Friday morning, seven swans had to be freed from the Kickemuit River in Bristol. This time of year, much of the areas waters are frozen but that doesn't stop birds and geese from sitting on whatever water is open.
By this afternoon only two swans were found sitting on the ice in the river, but that wasn't the case this morning. Local wildlife agencies got a call that 12 swans were stuck in the ice, when they got there, only seven were still there.
Kristin Fletcher is the executive director of the Wildlife Clinic of Rhode Island. She explains, "Really the only way to determine if the are stuck in the ice or not is to try and get them to move so I got my waders on and went into the water."
Fletcher waded in up to her thighs until she couldn't break the ice in front of her. She says, "Several of them were frozen in the ice but then managed to get their legs free, one of them didn't get up at that point but later on did get up."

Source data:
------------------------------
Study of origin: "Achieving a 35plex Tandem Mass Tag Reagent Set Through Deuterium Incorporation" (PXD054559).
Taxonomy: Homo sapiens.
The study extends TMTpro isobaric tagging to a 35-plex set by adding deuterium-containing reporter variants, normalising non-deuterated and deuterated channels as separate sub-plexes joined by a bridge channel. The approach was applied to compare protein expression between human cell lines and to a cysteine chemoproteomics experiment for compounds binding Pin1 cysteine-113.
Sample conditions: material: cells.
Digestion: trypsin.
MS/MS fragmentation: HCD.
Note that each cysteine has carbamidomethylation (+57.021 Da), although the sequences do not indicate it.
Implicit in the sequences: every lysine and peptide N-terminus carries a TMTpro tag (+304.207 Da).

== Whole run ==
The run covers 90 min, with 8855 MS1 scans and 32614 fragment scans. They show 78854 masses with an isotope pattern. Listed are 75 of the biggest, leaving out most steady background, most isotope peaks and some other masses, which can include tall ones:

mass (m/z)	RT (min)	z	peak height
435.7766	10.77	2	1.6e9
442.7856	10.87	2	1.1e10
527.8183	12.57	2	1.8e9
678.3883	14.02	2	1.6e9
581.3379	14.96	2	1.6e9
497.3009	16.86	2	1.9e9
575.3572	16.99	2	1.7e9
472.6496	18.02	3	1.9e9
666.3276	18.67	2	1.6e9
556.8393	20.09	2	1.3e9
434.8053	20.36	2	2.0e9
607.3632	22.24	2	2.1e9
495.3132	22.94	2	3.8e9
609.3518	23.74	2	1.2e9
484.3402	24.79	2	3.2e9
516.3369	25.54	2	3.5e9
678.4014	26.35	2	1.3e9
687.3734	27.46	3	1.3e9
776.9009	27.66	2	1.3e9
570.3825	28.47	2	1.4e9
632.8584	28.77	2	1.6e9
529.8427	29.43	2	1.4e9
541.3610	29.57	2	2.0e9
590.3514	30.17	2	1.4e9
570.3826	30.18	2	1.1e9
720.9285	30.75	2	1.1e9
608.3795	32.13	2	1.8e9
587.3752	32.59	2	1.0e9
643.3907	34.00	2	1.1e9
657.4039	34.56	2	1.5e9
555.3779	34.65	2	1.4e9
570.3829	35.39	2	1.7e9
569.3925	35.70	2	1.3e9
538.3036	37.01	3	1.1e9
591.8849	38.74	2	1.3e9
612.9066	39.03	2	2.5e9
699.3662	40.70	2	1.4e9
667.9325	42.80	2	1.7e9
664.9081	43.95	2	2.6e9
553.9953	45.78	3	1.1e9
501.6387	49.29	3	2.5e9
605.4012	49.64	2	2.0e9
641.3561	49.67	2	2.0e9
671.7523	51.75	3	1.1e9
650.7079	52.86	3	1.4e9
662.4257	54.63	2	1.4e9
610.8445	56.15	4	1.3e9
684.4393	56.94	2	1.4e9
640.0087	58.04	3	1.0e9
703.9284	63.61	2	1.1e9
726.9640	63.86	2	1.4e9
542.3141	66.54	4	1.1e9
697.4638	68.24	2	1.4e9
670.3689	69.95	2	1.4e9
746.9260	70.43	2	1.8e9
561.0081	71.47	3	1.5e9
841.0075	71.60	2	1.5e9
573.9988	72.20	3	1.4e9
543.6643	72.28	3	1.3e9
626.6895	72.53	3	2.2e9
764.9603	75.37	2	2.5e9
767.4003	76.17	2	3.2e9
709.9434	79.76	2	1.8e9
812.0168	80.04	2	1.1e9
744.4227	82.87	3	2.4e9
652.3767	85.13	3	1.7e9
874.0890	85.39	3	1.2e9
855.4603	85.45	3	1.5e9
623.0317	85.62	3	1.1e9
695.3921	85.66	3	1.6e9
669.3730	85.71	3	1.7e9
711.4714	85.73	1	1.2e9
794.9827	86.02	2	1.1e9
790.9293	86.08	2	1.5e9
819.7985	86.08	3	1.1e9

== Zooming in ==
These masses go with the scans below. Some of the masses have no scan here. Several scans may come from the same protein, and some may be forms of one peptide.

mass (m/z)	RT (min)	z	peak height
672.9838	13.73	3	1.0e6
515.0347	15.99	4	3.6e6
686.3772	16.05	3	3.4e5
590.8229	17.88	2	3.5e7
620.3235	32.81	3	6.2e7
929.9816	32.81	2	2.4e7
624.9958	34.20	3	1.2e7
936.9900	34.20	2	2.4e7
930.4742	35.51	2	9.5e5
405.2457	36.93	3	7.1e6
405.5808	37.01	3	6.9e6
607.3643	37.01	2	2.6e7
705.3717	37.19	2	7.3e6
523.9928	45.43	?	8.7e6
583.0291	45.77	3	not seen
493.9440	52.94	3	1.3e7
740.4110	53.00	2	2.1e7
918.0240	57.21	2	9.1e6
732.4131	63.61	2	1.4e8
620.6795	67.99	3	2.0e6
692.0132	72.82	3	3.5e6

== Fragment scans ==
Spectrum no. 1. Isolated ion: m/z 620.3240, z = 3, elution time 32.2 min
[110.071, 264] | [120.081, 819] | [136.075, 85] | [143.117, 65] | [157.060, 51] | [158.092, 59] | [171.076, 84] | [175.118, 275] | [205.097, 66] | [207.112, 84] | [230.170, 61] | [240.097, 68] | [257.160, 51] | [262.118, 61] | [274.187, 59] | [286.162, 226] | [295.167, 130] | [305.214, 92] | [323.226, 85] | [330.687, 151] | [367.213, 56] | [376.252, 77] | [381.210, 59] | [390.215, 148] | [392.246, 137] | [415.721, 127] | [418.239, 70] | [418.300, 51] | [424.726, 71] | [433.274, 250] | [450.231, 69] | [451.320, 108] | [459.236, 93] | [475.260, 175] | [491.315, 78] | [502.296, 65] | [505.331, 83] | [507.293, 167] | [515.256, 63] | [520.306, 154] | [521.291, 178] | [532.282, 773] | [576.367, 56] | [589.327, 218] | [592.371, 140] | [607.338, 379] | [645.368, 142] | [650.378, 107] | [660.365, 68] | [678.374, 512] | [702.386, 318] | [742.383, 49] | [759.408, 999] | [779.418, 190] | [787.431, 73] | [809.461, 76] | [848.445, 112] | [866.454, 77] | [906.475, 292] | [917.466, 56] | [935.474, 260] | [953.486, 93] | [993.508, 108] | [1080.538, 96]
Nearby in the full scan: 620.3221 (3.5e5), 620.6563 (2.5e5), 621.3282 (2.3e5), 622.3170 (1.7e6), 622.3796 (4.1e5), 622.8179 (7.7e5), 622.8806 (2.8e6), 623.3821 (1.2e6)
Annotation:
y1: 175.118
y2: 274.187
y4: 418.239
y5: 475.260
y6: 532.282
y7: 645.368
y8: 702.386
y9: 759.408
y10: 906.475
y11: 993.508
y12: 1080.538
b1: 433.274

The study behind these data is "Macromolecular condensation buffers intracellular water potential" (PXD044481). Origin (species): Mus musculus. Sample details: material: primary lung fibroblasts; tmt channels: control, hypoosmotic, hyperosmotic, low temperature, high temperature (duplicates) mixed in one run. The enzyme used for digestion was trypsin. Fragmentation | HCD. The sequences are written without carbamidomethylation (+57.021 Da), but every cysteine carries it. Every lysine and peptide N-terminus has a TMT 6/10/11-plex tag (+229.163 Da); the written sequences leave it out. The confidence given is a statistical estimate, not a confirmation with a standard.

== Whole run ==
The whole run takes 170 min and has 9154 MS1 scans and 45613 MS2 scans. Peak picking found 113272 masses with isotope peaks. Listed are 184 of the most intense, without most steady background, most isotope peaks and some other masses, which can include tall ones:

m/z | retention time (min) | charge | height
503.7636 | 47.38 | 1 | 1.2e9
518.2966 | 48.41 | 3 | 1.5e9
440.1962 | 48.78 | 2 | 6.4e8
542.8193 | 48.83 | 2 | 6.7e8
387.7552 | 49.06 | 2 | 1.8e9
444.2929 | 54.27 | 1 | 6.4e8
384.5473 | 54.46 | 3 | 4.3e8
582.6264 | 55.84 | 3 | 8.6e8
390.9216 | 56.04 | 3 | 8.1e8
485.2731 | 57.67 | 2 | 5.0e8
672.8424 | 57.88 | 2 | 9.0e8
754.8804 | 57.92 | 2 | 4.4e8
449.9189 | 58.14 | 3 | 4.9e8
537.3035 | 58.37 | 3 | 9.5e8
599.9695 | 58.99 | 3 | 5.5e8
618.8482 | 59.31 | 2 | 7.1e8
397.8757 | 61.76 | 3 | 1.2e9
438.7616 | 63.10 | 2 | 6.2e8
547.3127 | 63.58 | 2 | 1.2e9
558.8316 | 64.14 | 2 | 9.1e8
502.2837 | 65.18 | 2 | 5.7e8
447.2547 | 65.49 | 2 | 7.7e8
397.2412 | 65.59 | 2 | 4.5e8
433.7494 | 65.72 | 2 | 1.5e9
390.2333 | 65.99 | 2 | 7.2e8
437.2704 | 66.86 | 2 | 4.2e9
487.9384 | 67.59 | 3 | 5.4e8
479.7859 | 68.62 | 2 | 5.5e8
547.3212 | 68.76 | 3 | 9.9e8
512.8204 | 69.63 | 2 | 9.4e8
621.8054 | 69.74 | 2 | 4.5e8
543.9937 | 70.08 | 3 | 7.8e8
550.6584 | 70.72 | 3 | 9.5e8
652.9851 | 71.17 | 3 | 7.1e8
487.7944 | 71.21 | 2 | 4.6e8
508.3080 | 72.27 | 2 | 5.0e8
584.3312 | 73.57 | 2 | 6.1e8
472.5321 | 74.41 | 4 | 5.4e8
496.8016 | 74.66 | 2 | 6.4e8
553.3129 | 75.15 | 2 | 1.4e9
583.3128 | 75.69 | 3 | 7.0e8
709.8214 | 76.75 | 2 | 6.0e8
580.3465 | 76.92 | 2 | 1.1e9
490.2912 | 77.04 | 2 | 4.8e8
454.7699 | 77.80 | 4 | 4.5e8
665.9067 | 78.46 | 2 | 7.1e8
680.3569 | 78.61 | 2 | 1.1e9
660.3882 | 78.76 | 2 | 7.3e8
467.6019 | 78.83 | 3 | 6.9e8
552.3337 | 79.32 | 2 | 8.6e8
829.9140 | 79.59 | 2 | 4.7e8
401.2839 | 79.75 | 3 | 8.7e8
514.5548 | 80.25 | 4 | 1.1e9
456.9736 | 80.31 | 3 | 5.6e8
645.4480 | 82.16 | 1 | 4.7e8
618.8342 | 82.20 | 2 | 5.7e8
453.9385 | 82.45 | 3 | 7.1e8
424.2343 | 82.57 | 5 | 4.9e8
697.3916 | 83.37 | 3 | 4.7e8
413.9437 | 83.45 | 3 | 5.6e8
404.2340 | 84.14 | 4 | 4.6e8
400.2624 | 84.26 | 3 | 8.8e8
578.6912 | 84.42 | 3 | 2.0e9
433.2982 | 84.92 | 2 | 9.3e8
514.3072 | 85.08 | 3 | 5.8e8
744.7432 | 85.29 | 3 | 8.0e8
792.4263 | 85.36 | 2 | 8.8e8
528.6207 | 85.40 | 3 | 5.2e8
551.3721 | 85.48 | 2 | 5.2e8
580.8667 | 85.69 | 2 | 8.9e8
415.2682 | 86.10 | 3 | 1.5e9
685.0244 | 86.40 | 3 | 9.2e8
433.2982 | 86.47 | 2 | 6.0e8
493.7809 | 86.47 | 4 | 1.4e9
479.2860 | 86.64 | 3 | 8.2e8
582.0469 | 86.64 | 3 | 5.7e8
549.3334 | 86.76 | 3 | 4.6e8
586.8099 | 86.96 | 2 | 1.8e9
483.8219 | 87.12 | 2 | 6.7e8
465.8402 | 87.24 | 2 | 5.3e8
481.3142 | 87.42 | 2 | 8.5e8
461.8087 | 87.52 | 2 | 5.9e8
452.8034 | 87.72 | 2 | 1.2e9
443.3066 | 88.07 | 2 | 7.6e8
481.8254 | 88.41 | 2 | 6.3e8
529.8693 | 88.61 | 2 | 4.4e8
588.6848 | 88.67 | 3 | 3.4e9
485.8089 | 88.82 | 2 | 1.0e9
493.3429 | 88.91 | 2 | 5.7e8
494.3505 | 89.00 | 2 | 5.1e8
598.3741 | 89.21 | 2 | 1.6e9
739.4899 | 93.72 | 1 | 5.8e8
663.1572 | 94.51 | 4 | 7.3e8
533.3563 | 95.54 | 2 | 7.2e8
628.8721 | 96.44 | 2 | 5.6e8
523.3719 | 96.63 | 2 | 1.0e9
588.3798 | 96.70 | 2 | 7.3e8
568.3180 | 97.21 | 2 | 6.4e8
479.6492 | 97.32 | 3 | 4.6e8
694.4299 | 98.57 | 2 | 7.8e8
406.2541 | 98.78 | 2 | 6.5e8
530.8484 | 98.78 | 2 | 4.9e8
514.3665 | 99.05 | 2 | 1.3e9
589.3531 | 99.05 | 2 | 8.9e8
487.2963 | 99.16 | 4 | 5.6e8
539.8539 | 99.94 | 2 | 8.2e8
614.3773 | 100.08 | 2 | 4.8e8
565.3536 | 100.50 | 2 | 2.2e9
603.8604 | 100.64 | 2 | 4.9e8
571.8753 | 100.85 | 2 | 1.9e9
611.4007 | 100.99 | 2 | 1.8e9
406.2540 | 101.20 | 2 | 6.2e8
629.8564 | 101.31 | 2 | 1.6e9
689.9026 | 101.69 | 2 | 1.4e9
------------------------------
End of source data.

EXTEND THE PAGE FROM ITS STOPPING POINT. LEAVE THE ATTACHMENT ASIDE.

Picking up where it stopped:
It's not that common for birds to get stuck in the ice but when they do there are some big concerns says Fletcher, "The danger is if the bird is caught in the ice long enough, you'll see signs of frostbite and then you know that can have a whole bunch of effects from losing a toe to infections setting in."
It's sometimes difficult to tell if the bird is stuck in the ice or just sitting on it. If you are concerned for the animal the best option is to monitor the situation and if the bird is there for an extended period you can call the Wildlife Clinic to come help.